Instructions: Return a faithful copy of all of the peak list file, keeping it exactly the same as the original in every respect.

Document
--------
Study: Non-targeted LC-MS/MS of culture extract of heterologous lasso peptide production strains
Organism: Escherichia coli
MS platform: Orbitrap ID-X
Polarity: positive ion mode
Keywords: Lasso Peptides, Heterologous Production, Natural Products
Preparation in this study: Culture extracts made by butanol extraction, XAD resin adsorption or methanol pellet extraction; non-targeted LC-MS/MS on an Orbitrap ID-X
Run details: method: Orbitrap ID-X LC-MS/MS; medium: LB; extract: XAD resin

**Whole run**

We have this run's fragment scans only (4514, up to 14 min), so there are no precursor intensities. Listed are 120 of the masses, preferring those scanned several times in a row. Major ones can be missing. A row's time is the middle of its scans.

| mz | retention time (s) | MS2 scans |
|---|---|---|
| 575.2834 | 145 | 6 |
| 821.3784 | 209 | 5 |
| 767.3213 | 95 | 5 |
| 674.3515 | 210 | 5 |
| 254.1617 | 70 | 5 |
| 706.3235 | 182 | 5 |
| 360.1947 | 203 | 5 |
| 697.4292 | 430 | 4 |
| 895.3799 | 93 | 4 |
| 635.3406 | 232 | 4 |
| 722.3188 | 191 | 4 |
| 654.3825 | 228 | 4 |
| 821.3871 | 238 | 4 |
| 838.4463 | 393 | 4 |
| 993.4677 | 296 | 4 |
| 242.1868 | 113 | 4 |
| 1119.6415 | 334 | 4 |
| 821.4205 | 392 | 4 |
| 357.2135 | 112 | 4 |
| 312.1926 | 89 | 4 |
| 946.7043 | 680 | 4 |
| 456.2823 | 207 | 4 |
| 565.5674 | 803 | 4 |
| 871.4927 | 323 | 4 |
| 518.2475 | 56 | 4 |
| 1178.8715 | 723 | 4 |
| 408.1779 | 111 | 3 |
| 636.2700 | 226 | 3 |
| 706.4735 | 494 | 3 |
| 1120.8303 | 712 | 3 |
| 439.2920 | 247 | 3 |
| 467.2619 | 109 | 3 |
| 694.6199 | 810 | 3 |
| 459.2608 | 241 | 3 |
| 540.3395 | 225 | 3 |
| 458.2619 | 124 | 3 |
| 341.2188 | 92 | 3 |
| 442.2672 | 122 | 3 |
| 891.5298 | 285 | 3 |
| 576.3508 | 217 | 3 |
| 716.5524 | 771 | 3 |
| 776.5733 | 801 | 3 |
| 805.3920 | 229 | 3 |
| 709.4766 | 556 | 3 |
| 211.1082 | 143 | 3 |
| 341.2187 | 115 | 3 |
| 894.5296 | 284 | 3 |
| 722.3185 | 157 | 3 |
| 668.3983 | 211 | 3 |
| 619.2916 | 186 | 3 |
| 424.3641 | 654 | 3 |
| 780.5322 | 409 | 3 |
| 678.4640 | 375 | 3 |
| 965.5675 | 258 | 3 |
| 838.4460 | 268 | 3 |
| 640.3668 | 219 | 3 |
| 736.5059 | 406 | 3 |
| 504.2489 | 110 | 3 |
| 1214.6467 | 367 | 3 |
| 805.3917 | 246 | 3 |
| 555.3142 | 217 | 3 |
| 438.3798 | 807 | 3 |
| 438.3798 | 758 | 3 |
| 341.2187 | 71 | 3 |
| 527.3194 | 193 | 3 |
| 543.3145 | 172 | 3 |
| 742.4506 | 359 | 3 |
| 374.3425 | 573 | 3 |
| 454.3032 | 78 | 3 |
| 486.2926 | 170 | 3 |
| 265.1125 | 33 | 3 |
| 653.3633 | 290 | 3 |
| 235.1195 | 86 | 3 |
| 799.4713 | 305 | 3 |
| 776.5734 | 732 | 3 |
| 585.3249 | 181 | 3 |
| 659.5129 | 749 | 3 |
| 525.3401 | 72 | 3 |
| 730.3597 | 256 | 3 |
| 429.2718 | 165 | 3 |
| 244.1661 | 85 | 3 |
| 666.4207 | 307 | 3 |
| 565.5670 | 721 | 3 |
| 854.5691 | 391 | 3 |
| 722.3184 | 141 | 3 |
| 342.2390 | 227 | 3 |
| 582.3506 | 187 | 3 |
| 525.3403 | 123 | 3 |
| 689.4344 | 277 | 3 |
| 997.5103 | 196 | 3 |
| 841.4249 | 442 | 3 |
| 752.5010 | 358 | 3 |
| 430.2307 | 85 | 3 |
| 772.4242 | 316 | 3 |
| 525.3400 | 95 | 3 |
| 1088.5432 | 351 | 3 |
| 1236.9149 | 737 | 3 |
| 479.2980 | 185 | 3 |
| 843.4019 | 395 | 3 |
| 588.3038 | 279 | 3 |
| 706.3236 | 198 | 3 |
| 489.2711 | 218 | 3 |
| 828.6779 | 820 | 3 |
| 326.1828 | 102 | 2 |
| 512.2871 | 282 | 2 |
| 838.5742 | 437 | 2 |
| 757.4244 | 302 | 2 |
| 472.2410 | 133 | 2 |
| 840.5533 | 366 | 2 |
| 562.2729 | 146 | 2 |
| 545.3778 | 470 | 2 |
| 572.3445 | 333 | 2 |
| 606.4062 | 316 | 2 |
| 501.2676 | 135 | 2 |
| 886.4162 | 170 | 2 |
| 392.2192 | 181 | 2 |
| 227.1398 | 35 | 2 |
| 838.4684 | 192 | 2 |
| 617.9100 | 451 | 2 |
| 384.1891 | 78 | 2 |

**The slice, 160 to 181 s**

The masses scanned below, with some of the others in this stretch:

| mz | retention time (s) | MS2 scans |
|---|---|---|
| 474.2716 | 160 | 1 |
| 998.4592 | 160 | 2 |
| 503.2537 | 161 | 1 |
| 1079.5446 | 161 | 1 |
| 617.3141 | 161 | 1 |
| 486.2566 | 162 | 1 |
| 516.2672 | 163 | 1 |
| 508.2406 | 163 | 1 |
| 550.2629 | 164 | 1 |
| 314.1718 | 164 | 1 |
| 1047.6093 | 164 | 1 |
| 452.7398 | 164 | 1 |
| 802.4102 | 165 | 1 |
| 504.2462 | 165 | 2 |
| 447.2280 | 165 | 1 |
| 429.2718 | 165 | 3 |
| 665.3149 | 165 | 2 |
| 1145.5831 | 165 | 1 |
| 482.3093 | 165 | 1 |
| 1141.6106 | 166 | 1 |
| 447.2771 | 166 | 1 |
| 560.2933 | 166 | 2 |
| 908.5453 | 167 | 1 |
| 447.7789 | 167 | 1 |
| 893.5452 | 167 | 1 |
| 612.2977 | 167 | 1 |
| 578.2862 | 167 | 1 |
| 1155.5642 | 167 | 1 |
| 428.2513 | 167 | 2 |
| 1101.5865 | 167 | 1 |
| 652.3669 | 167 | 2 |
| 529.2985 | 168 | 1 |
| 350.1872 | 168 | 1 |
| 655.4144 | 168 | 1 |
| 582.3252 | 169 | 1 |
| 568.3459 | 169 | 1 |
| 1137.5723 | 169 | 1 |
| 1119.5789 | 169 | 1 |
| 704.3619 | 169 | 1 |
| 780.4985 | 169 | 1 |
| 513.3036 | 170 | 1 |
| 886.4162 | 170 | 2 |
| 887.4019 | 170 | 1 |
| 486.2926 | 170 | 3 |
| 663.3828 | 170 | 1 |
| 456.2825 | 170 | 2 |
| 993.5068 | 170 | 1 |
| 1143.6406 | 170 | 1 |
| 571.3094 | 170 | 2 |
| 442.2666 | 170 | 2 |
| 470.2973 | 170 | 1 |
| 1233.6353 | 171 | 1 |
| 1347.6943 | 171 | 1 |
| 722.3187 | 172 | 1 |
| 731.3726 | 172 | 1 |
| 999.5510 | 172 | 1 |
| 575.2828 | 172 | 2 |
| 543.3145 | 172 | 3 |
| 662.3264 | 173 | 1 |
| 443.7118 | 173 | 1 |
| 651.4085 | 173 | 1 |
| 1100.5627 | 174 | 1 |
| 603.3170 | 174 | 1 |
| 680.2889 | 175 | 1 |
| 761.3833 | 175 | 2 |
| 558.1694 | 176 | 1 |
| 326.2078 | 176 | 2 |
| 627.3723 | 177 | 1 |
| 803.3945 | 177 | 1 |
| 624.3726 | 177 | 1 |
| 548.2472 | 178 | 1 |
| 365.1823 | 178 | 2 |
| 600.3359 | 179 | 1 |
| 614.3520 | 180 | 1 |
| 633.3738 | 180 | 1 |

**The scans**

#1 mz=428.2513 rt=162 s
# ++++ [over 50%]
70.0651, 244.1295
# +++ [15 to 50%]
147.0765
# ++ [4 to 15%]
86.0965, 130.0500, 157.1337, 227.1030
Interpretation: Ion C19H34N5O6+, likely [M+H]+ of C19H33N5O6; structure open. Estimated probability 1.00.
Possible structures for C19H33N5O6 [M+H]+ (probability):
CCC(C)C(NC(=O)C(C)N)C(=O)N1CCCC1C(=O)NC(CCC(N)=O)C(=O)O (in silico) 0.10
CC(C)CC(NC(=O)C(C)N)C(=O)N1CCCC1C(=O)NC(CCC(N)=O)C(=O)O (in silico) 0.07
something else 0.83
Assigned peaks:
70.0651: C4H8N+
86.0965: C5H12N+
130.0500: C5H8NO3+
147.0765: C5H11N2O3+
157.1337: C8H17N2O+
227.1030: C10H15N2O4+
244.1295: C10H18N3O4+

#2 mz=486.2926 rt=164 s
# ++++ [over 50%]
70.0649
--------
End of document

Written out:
Study: Non-targeted LC-MS/MS of culture extract of heterologous lasso peptide production strains
Organism: Escherichia coli
MS platform: Orbitrap ID-X
Polarity: positive ion mode
Keywords: Lasso Peptides, Heterologous Production, Natural Products
Preparation in this study: Culture extracts made by butanol extraction, XAD resin adsorption or methanol pellet extraction; non-targeted LC-MS/MS on an Orbitrap ID-X
Run details: method: Orbitrap ID-X LC-MS/MS; medium: LB; extract: XAD resin

**Whole run**

We have this run's fragment scans only (4514, up to 14 min), so there are no precursor intensities. Listed are 120 of the masses, preferring those scanned several times in a row. Major ones can be missing. A row's time is the middle of its scans.

| mz | retention time (s) | MS2 scans |
|---|---|---|
| 575.2834 | 145 | 6 |
| 821.3784 | 209 | 5 |
| 767.3213 | 95 | 5 |
| 674.3515 | 210 | 5 |
| 254.1617 | 70 | 5 |
| 706.3235 | 182 | 5 |
| 360.1947 | 203 | 5 |
| 697.4292 | 430 | 4 |
| 895.3799 | 93 | 4 |
| 635.3406 | 232 | 4 |
| 722.3188 | 191 | 4 |
| 654.3825 | 228 | 4 |
| 821.3871 | 238 | 4 |
| 838.4463 | 393 | 4 |
| 993.4677 | 296 | 4 |
| 242.1868 | 113 | 4 |
| 1119.6415 | 334 | 4 |
| 821.4205 | 392 | 4 |
| 357.2135 | 112 | 4 |
| 312.1926 | 89 | 4 |
| 946.7043 | 680 | 4 |
| 456.2823 | 207 | 4 |
| 565.5674 | 803 | 4 |
| 871.4927 | 323 | 4 |
| 518.2475 | 56 | 4 |
| 1178.8715 | 723 | 4 |
| 408.1779 | 111 | 3 |
| 636.2700 | 226 | 3 |
| 706.4735 | 494 | 3 |
| 1120.8303 | 712 | 3 |
| 439.2920 | 247 | 3 |
| 467.2619 | 109 | 3 |
| 694.6199 | 810 | 3 |
| 459.2608 | 241 | 3 |
| 540.3395 | 225 | 3 |
| 458.2619 | 124 | 3 |
| 341.2188 | 92 | 3 |
| 442.2672 | 122 | 3 |
| 891.5298 | 285 | 3 |
| 576.3508 | 217 | 3 |
| 716.5524 | 771 | 3 |
| 776.5733 | 801 | 3 |
| 805.3920 | 229 | 3 |
| 709.4766 | 556 | 3 |
| 211.1082 | 143 | 3 |
| 341.2187 | 115 | 3 |
| 894.5296 | 284 | 3 |
| 722.3185 | 157 | 3 |
| 668.3983 | 211 | 3 |
| 619.2916 | 186 | 3 |
| 424.3641 | 654 | 3 |
| 780.5322 | 409 | 3 |
| 678.4640 | 375 | 3 |
| 965.5675 | 258 | 3 |
| 838.4460 | 268 | 3 |
| 640.3668 | 219 | 3 |
| 736.5059 | 406 | 3 |
| 504.2489 | 110 | 3 |
| 1214.6467 | 367 | 3 |
| 805.3917 | 246 | 3 |
| 555.3142 | 217 | 3 |
| 438.3798 | 807 | 3 |
| 438.3798 | 758 | 3 |
| 341.2187 | 71 | 3 |
| 527.3194 | 193 | 3 |
| 543.3145 | 172 | 3 |
| 742.4506 | 359 | 3 |
| 374.3425 | 573 | 3 |
| 454.3032 | 78 | 3 |
| 486.2926 | 170 | 3 |
| 265.1125 | 33 | 3 |
| 653.3633 | 290 | 3 |
| 235.1195 | 86 | 3 |
| 799.4713 | 305 | 3 |
| 776.5734 | 732 | 3 |
| 585.3249 | 181 | 3 |
| 659.5129 | 749 | 3 |
| 525.3401 | 72 | 3 |
| 730.3597 | 256 | 3 |
| 429.2718 | 165 | 3 |
| 244.1661 | 85 | 3 |
| 666.4207 | 307 | 3 |
| 565.5670 | 721 | 3 |
| 854.5691 | 391 | 3 |
| 722.3184 | 141 | 3 |
| 342.2390 | 227 | 3 |
| 582.3506 | 187 | 3 |
| 525.3403 | 123 | 3 |
| 689.4344 | 277 | 3 |
| 997.5103 | 196 | 3 |
| 841.4249 | 442 | 3 |
| 752.5010 | 358 | 3 |
| 430.2307 | 85 | 3 |
| 772.4242 | 316 | 3 |
| 525.3400 | 95 | 3 |
| 1088.5432 | 351 | 3 |
| 1236.9149 | 737 | 3 |
| 479.2980 | 185 | 3 |
| 843.4019 | 395 | 3 |
| 588.3038 | 279 | 3 |
| 706.3236 | 198 | 3 |
| 489.2711 | 218 | 3 |
| 828.6779 | 820 | 3 |
| 326.1828 | 102 | 2 |
| 512.2871 | 282 | 2 |
| 838.5742 | 437 | 2 |
| 757.4244 | 302 | 2 |
| 472.2410 | 133 | 2 |
| 840.5533 | 366 | 2 |
| 562.2729 | 146 | 2 |
| 545.3778 | 470 | 2 |
| 572.3445 | 333 | 2 |
| 606.4062 | 316 | 2 |
| 501.2676 | 135 | 2 |
| 886.4162 | 170 | 2 |
| 392.2192 | 181 | 2 |
| 227.1398 | 35 | 2 |
| 838.4684 | 192 | 2 |
| 617.9100 | 451 | 2 |
| 384.1891 | 78 | 2 |

**The slice, 160 to 181 s**

The masses scanned below, with some of the others in this stretch:

| mz | retention time (s) | MS2 scans |
|---|---|---|
| 474.2716 | 160 | 1 |
| 998.4592 | 160 | 2 |
| 503.2537 | 161 | 1 |
| 1079.5446 | 161 | 1 |
| 617.3141 | 161 | 1 |
| 486.2566 | 162 | 1 |
| 516.2672 | 163 | 1 |
| 508.2406 | 163 | 1 |
| 550.2629 | 164 | 1 |
| 314.1718 | 164 | 1 |
| 1047.6093 | 164 | 1 |
| 452.7398 | 164 | 1 |
| 802.4102 | 165 | 1 |
| 504.2462 | 165 | 2 |
| 447.2280 | 165 | 1 |
| 429.2718 | 165 | 3 |
| 665.3149 | 165 | 2 |
| 1145.5831 | 165 | 1 |
| 482.3093 | 165 | 1 |
| 1141.6106 | 166 | 1 |
| 447.2771 | 166 | 1 |
| 560.2933 | 166 | 2 |
| 908.5453 | 167 | 1 |
| 447.7789 | 167 | 1 |
| 893.5452 | 167 | 1 |
| 612.2977 | 167 | 1 |
| 578.2862 | 167 | 1 |
| 1155.5642 | 167 | 1 |
| 428.2513 | 167 | 2 |
| 1101.5865 | 167 | 1 |
| 652.3669 | 167 | 2 |
| 529.2985 | 168 | 1 |
| 350.1872 | 168 | 1 |
| 655.4144 | 168 | 1 |
| 582.3252 | 169 | 1 |
| 568.3459 | 169 | 1 |
| 1137.5723 | 169 | 1 |
| 1119.5789 | 169 | 1 |
| 704.3619 | 169 | 1 |
| 780.4985 | 169 | 1 |
| 513.3036 | 170 | 1 |
| 886.4162 | 170 | 2 |
| 887.4019 | 170 | 1 |
| 486.2926 | 170 | 3 |
| 663.3828 | 170 | 1 |
| 456.2825 | 170 | 2 |
| 993.5068 | 170 | 1 |
| 1143.6406 | 170 | 1 |
| 571.3094 | 170 | 2 |
| 442.2666 | 170 | 2 |
| 470.2973 | 170 | 1 |
| 1233.6353 | 171 | 1 |
| 1347.6943 | 171 | 1 |
| 722.3187 | 172 | 1 |
| 731.3726 | 172 | 1 |
| 999.5510 | 172 | 1 |
| 575.2828 | 172 | 2 |
| 543.3145 | 172 | 3 |
| 662.3264 | 173 | 1 |
| 443.7118 | 173 | 1 |
| 651.4085 | 173 | 1 |
| 1100.5627 | 174 | 1 |
| 603.3170 | 174 | 1 |
| 680.2889 | 175 | 1 |
| 761.3833 | 175 | 2 |
| 558.1694 | 176 | 1 |
| 326.2078 | 176 | 2 |
| 627.3723 | 177 | 1 |
| 803.3945 | 177 | 1 |
| 624.3726 | 177 | 1 |
| 548.2472 | 178 | 1 |
| 365.1823 | 178 | 2 |
| 600.3359 | 179 | 1 |
| 614.3520 | 180 | 1 |
| 633.3738 | 180 | 1 |

**The scans**

#1 mz=428.2513 rt=162 s
# ++++ [over 50%]
70.0651, 244.1295
# +++ [15 to 50%]
147.0765
# ++ [4 to 15%]
86.0965, 130.0500, 157.1337, 227.1030
Interpretation: Ion C19H34N5O6+, likely [M+H]+ of C19H33N5O6; structure open. Estimated probability 1.00.
Possible structures for C19H33N5O6 [M+H]+ (probability):
CCC(C)C(NC(=O)C(C)N)C(=O)N1CCCC1C(=O)NC(CCC(N)=O)C(=O)O (in silico) 0.10
CC(C)CC(NC(=O)C(C)N)C(=O)N1CCCC1C(=O)NC(CCC(N)=O)C(=O)O (in silico) 0.07
something else 0.83
Assigned peaks:
70.0651: C4H8N+
86.0965: C5H12N+
130.0500: C5H8NO3+
147.0765: C5H11N2O3+
157.1337: C8H17N2O+
227.1030: C10H15N2O4+
244.1295: C10H18N3O4+

#2 mz=486.2926 rt=164 s
# ++++ [over 50%]
70.0649